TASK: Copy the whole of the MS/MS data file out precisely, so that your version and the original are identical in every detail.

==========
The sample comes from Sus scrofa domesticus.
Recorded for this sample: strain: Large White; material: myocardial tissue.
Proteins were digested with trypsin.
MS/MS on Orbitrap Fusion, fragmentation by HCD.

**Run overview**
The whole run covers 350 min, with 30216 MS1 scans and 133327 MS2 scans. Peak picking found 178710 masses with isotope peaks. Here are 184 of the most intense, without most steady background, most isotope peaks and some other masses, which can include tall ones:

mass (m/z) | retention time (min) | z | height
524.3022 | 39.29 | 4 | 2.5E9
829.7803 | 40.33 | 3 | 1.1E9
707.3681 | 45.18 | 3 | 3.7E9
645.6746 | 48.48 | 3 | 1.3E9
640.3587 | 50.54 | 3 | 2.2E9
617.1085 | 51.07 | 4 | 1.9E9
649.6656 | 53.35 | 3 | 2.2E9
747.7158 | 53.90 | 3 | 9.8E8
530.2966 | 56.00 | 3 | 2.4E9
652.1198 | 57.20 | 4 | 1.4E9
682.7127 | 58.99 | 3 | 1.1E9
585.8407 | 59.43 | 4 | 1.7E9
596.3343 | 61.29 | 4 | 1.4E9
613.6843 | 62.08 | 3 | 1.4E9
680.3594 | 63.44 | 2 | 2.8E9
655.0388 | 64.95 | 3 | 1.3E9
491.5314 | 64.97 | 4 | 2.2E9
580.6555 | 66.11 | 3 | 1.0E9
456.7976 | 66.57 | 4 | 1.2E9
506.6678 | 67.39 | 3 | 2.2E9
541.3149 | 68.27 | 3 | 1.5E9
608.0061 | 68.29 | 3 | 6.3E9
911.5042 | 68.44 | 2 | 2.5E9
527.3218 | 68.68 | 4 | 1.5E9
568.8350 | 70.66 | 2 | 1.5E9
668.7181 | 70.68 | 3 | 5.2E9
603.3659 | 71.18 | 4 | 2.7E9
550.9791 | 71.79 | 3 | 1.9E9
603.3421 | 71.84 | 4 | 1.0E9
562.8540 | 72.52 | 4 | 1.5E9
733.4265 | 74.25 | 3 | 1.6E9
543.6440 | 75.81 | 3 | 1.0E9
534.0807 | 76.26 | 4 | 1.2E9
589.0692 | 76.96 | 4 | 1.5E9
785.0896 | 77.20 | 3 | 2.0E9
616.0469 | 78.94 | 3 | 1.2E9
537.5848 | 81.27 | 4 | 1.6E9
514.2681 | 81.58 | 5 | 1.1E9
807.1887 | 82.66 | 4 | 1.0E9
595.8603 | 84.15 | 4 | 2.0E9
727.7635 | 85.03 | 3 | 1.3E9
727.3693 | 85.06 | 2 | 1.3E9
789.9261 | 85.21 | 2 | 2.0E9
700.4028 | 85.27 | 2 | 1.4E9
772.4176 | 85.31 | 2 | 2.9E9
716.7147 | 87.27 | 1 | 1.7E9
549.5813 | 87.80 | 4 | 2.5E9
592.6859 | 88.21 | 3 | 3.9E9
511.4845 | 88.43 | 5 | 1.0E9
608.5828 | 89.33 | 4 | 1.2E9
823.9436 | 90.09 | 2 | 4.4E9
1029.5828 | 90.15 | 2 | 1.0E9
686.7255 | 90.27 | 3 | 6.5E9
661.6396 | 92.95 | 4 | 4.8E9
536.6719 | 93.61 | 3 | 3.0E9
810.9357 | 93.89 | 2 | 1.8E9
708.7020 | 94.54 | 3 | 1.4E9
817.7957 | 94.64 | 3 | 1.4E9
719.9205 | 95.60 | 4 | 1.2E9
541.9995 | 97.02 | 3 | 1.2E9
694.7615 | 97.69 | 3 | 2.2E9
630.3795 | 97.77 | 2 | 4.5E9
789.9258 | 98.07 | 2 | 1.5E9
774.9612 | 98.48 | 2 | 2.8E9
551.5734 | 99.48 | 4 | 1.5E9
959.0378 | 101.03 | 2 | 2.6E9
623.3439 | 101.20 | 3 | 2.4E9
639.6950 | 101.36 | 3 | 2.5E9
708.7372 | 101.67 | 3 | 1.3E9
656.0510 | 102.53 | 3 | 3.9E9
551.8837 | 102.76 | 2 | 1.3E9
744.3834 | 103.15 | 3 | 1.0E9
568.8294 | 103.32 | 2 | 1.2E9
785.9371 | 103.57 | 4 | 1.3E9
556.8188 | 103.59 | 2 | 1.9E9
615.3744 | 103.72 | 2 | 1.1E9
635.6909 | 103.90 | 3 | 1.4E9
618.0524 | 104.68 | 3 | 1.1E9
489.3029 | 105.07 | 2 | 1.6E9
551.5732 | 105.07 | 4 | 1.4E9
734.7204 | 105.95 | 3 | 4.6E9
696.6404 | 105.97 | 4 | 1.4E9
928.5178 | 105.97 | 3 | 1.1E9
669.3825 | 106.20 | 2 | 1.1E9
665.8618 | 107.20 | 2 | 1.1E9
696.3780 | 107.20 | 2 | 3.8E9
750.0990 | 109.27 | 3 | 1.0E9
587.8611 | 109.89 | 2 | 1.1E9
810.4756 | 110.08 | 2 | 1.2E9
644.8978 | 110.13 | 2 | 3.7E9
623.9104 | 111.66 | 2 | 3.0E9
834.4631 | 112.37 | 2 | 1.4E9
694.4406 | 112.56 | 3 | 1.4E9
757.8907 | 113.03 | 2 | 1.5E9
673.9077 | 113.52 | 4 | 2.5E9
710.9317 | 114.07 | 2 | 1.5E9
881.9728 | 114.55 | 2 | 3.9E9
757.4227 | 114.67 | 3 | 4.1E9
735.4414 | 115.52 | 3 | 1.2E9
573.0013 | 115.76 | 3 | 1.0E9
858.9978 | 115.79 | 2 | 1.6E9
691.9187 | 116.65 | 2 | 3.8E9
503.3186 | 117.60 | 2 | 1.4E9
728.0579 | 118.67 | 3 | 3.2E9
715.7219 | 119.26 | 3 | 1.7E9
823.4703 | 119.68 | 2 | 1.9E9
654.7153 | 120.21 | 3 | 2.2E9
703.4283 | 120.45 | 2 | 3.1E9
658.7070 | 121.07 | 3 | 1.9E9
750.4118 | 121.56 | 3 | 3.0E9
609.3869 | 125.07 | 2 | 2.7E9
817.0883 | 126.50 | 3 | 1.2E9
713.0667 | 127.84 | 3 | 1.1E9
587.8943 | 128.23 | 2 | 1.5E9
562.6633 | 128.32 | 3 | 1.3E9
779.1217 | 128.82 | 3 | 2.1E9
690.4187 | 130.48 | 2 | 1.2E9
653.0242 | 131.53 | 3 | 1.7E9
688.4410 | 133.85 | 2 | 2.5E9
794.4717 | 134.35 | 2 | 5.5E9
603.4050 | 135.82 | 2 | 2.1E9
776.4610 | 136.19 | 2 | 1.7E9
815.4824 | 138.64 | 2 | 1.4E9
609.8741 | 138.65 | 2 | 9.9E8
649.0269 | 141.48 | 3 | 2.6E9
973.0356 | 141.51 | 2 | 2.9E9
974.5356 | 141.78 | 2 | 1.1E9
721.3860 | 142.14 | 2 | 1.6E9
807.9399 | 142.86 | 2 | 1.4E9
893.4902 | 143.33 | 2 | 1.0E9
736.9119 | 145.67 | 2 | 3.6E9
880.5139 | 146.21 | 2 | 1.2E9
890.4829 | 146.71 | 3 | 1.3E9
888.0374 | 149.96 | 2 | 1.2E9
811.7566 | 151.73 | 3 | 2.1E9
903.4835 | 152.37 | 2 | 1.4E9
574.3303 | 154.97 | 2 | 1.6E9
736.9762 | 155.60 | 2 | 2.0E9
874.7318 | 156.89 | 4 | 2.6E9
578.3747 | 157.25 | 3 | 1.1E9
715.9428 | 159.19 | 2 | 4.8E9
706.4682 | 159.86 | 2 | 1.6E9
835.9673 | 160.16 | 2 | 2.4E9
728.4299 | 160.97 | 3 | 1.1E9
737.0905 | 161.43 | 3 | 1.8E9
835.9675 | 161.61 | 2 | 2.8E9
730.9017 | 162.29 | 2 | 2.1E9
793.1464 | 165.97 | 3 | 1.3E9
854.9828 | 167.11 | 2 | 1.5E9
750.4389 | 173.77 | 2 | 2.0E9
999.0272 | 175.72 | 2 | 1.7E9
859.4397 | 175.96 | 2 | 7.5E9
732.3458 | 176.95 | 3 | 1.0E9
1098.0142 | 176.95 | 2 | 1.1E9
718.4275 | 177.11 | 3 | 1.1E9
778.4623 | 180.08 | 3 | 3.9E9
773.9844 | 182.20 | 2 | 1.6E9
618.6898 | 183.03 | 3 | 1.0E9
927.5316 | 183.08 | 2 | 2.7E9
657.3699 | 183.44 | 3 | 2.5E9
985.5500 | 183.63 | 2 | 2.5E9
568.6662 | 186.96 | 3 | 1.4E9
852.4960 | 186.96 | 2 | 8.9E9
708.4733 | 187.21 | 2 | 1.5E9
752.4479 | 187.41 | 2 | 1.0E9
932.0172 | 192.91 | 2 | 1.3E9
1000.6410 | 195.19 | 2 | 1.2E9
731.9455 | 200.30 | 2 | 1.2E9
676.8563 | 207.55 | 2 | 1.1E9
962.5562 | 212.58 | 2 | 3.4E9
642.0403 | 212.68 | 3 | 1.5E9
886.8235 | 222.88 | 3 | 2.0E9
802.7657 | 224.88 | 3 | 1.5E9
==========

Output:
The sample comes from Sus scrofa domesticus.
Recorded for this sample: strain: Large White; material: myocardial tissue.
Proteins were digested with trypsin.
MS/MS on Orbitrap Fusion, fragmentation by HCD.

**Run overview**
The whole run covers 350 min, with 30216 MS1 scans and 133327 MS2 scans. Peak picking found 178710 masses with isotope peaks. Here are 184 of the most intense, without most steady background, most isotope peaks and some other masses, which can include tall ones:

mass (m/z) | retention time (min) | z | height
524.3022 | 39.29 | 4 | 2.5E9
829.7803 | 40.33 | 3 | 1.1E9
707.3681 | 45.18 | 3 | 3.7E9
645.6746 | 48.48 | 3 | 1.3E9
640.3587 | 50.54 | 3 | 2.2E9
617.1085 | 51.07 | 4 | 1.9E9
649.6656 | 53.35 | 3 | 2.2E9
747.7158 | 53.90 | 3 | 9.8E8
530.2966 | 56.00 | 3 | 2.4E9
652.1198 | 57.20 | 4 | 1.4E9
682.7127 | 58.99 | 3 | 1.1E9
585.8407 | 59.43 | 4 | 1.7E9
596.3343 | 61.29 | 4 | 1.4E9
613.6843 | 62.08 | 3 | 1.4E9
680.3594 | 63.44 | 2 | 2.8E9
655.0388 | 64.95 | 3 | 1.3E9
491.5314 | 64.97 | 4 | 2.2E9
580.6555 | 66.11 | 3 | 1.0E9
456.7976 | 66.57 | 4 | 1.2E9
506.6678 | 67.39 | 3 | 2.2E9
541.3149 | 68.27 | 3 | 1.5E9
608.0061 | 68.29 | 3 | 6.3E9
911.5042 | 68.44 | 2 | 2.5E9
527.3218 | 68.68 | 4 | 1.5E9
568.8350 | 70.66 | 2 | 1.5E9
668.7181 | 70.68 | 3 | 5.2E9
603.3659 | 71.18 | 4 | 2.7E9
550.9791 | 71.79 | 3 | 1.9E9
603.3421 | 71.84 | 4 | 1.0E9
562.8540 | 72.52 | 4 | 1.5E9
733.4265 | 74.25 | 3 | 1.6E9
543.6440 | 75.81 | 3 | 1.0E9
534.0807 | 76.26 | 4 | 1.2E9
589.0692 | 76.96 | 4 | 1.5E9
785.0896 | 77.20 | 3 | 2.0E9
616.0469 | 78.94 | 3 | 1.2E9
537.5848 | 81.27 | 4 | 1.6E9
514.2681 | 81.58 | 5 | 1.1E9
807.1887 | 82.66 | 4 | 1.0E9
595.8603 | 84.15 | 4 | 2.0E9
727.7635 | 85.03 | 3 | 1.3E9
727.3693 | 85.06 | 2 | 1.3E9
789.9261 | 85.21 | 2 | 2.0E9
700.4028 | 85.27 | 2 | 1.4E9
772.4176 | 85.31 | 2 | 2.9E9
716.7147 | 87.27 | 1 | 1.7E9
549.5813 | 87.80 | 4 | 2.5E9
592.6859 | 88.21 | 3 | 3.9E9
511.4845 | 88.43 | 5 | 1.0E9
608.5828 | 89.33 | 4 | 1.2E9
823.9436 | 90.09 | 2 | 4.4E9
1029.5828 | 90.15 | 2 | 1.0E9
686.7255 | 90.27 | 3 | 6.5E9
661.6396 | 92.95 | 4 | 4.8E9
536.6719 | 93.61 | 3 | 3.0E9
810.9357 | 93.89 | 2 | 1.8E9
708.7020 | 94.54 | 3 | 1.4E9
817.7957 | 94.64 | 3 | 1.4E9
719.9205 | 95.60 | 4 | 1.2E9
541.9995 | 97.02 | 3 | 1.2E9
694.7615 | 97.69 | 3 | 2.2E9
630.3795 | 97.77 | 2 | 4.5E9
789.9258 | 98.07 | 2 | 1.5E9
774.9612 | 98.48 | 2 | 2.8E9
551.5734 | 99.48 | 4 | 1.5E9
959.0378 | 101.03 | 2 | 2.6E9
623.3439 | 101.20 | 3 | 2.4E9
639.6950 | 101.36 | 3 | 2.5E9
708.7372 | 101.67 | 3 | 1.3E9
656.0510 | 102.53 | 3 | 3.9E9
551.8837 | 102.76 | 2 | 1.3E9
744.3834 | 103.15 | 3 | 1.0E9
568.8294 | 103.32 | 2 | 1.2E9
785.9371 | 103.57 | 4 | 1.3E9
556.8188 | 103.59 | 2 | 1.9E9
615.3744 | 103.72 | 2 | 1.1E9
635.6909 | 103.90 | 3 | 1.4E9
618.0524 | 104.68 | 3 | 1.1E9
489.3029 | 105.07 | 2 | 1.6E9
551.5732 | 105.07 | 4 | 1.4E9
734.7204 | 105.95 | 3 | 4.6E9
696.6404 | 105.97 | 4 | 1.4E9
928.5178 | 105.97 | 3 | 1.1E9
669.3825 | 106.20 | 2 | 1.1E9
665.8618 | 107.20 | 2 | 1.1E9
696.3780 | 107.20 | 2 | 3.8E9
750.0990 | 109.27 | 3 | 1.0E9
587.8611 | 109.89 | 2 | 1.1E9
810.4756 | 110.08 | 2 | 1.2E9
644.8978 | 110.13 | 2 | 3.7E9
623.9104 | 111.66 | 2 | 3.0E9
834.4631 | 112.37 | 2 | 1.4E9
694.4406 | 112.56 | 3 | 1.4E9
757.8907 | 113.03 | 2 | 1.5E9
673.9077 | 113.52 | 4 | 2.5E9
710.9317 | 114.07 | 2 | 1.5E9
881.9728 | 114.55 | 2 | 3.9E9
757.4227 | 114.67 | 3 | 4.1E9
735.4414 | 115.52 | 3 | 1.2E9
573.0013 | 115.76 | 3 | 1.0E9
858.9978 | 115.79 | 2 | 1.6E9
691.9187 | 116.65 | 2 | 3.8E9
503.3186 | 117.60 | 2 | 1.4E9
728.0579 | 118.67 | 3 | 3.2E9
715.7219 | 119.26 | 3 | 1.7E9
823.4703 | 119.68 | 2 | 1.9E9
654.7153 | 120.21 | 3 | 2.2E9
703.4283 | 120.45 | 2 | 3.1E9
658.7070 | 121.07 | 3 | 1.9E9
750.4118 | 121.56 | 3 | 3.0E9
609.3869 | 125.07 | 2 | 2.7E9
817.0883 | 126.50 | 3 | 1.2E9
713.0667 | 127.84 | 3 | 1.1E9
587.8943 | 128.23 | 2 | 1.5E9
562.6633 | 128.32 | 3 | 1.3E9
779.1217 | 128.82 | 3 | 2.1E9
690.4187 | 130.48 | 2 | 1.2E9
653.0242 | 131.53 | 3 | 1.7E9
688.4410 | 133.85 | 2 | 2.5E9
794.4717 | 134.35 | 2 | 5.5E9
603.4050 | 135.82 | 2 | 2.1E9
776.4610 | 136.19 | 2 | 1.7E9
815.4824 | 138.64 | 2 | 1.4E9
609.8741 | 138.65 | 2 | 9.9E8
649.0269 | 141.48 | 3 | 2.6E9
973.0356 | 141.51 | 2 | 2.9E9
974.5356 | 141.78 | 2 | 1.1E9
721.3860 | 142.14 | 2 | 1.6E9
807.9399 | 142.86 | 2 | 1.4E9
893.4902 | 143.33 | 2 | 1.0E9
736.9119 | 145.67 | 2 | 3.6E9
880.5139 | 146.21 | 2 | 1.2E9
890.4829 | 146.71 | 3 | 1.3E9
888.0374 | 149.96 | 2 | 1.2E9
811.7566 | 151.73 | 3 | 2.1E9
903.4835 | 152.37 | 2 | 1.4E9
574.3303 | 154.97 | 2 | 1.6E9
736.9762 | 155.60 | 2 | 2.0E9
874.7318 | 156.89 | 4 | 2.6E9
578.3747 | 157.25 | 3 | 1.1E9
715.9428 | 159.19 | 2 | 4.8E9
706.4682 | 159.86 | 2 | 1.6E9
835.9673 | 160.16 | 2 | 2.4E9
728.4299 | 160.97 | 3 | 1.1E9
737.0905 | 161.43 | 3 | 1.8E9
835.9675 | 161.61 | 2 | 2.8E9
730.9017 | 162.29 | 2 | 2.1E9
793.1464 | 165.97 | 3 | 1.3E9
854.9828 | 167.11 | 2 | 1.5E9
750.4389 | 173.77 | 2 | 2.0E9
999.0272 | 175.72 | 2 | 1.7E9
859.4397 | 175.96 | 2 | 7.5E9
732.3458 | 176.95 | 3 | 1.0E9
1098.0142 | 176.95 | 2 | 1.1E9
718.4275 | 177.11 | 3 | 1.1E9
778.4623 | 180.08 | 3 | 3.9E9
773.9844 | 182.20 | 2 | 1.6E9
618.6898 | 183.03 | 3 | 1.0E9
927.5316 | 183.08 | 2 | 2.7E9
657.3699 | 183.44 | 3 | 2.5E9
985.5500 | 183.63 | 2 | 2.5E9
568.6662 | 186.96 | 3 | 1.4E9
852.4960 | 186.96 | 2 | 8.9E9
708.4733 | 187.21 | 2 | 1.5E9
752.4479 | 187.41 | 2 | 1.0E9
932.0172 | 192.91 | 2 | 1.3E9
1000.6410 | 195.19 | 2 | 1.2E9
731.9455 | 200.30 | 2 | 1.2E9
676.8563 | 207.55 | 2 | 1.1E9
962.5562 | 212.58 | 2 | 3.4E9
642.0403 | 212.68 | 3 | 1.5E9
886.8235 | 222.88 | 3 | 2.0E9
802.7657 | 224.88 | 3 | 1.5E9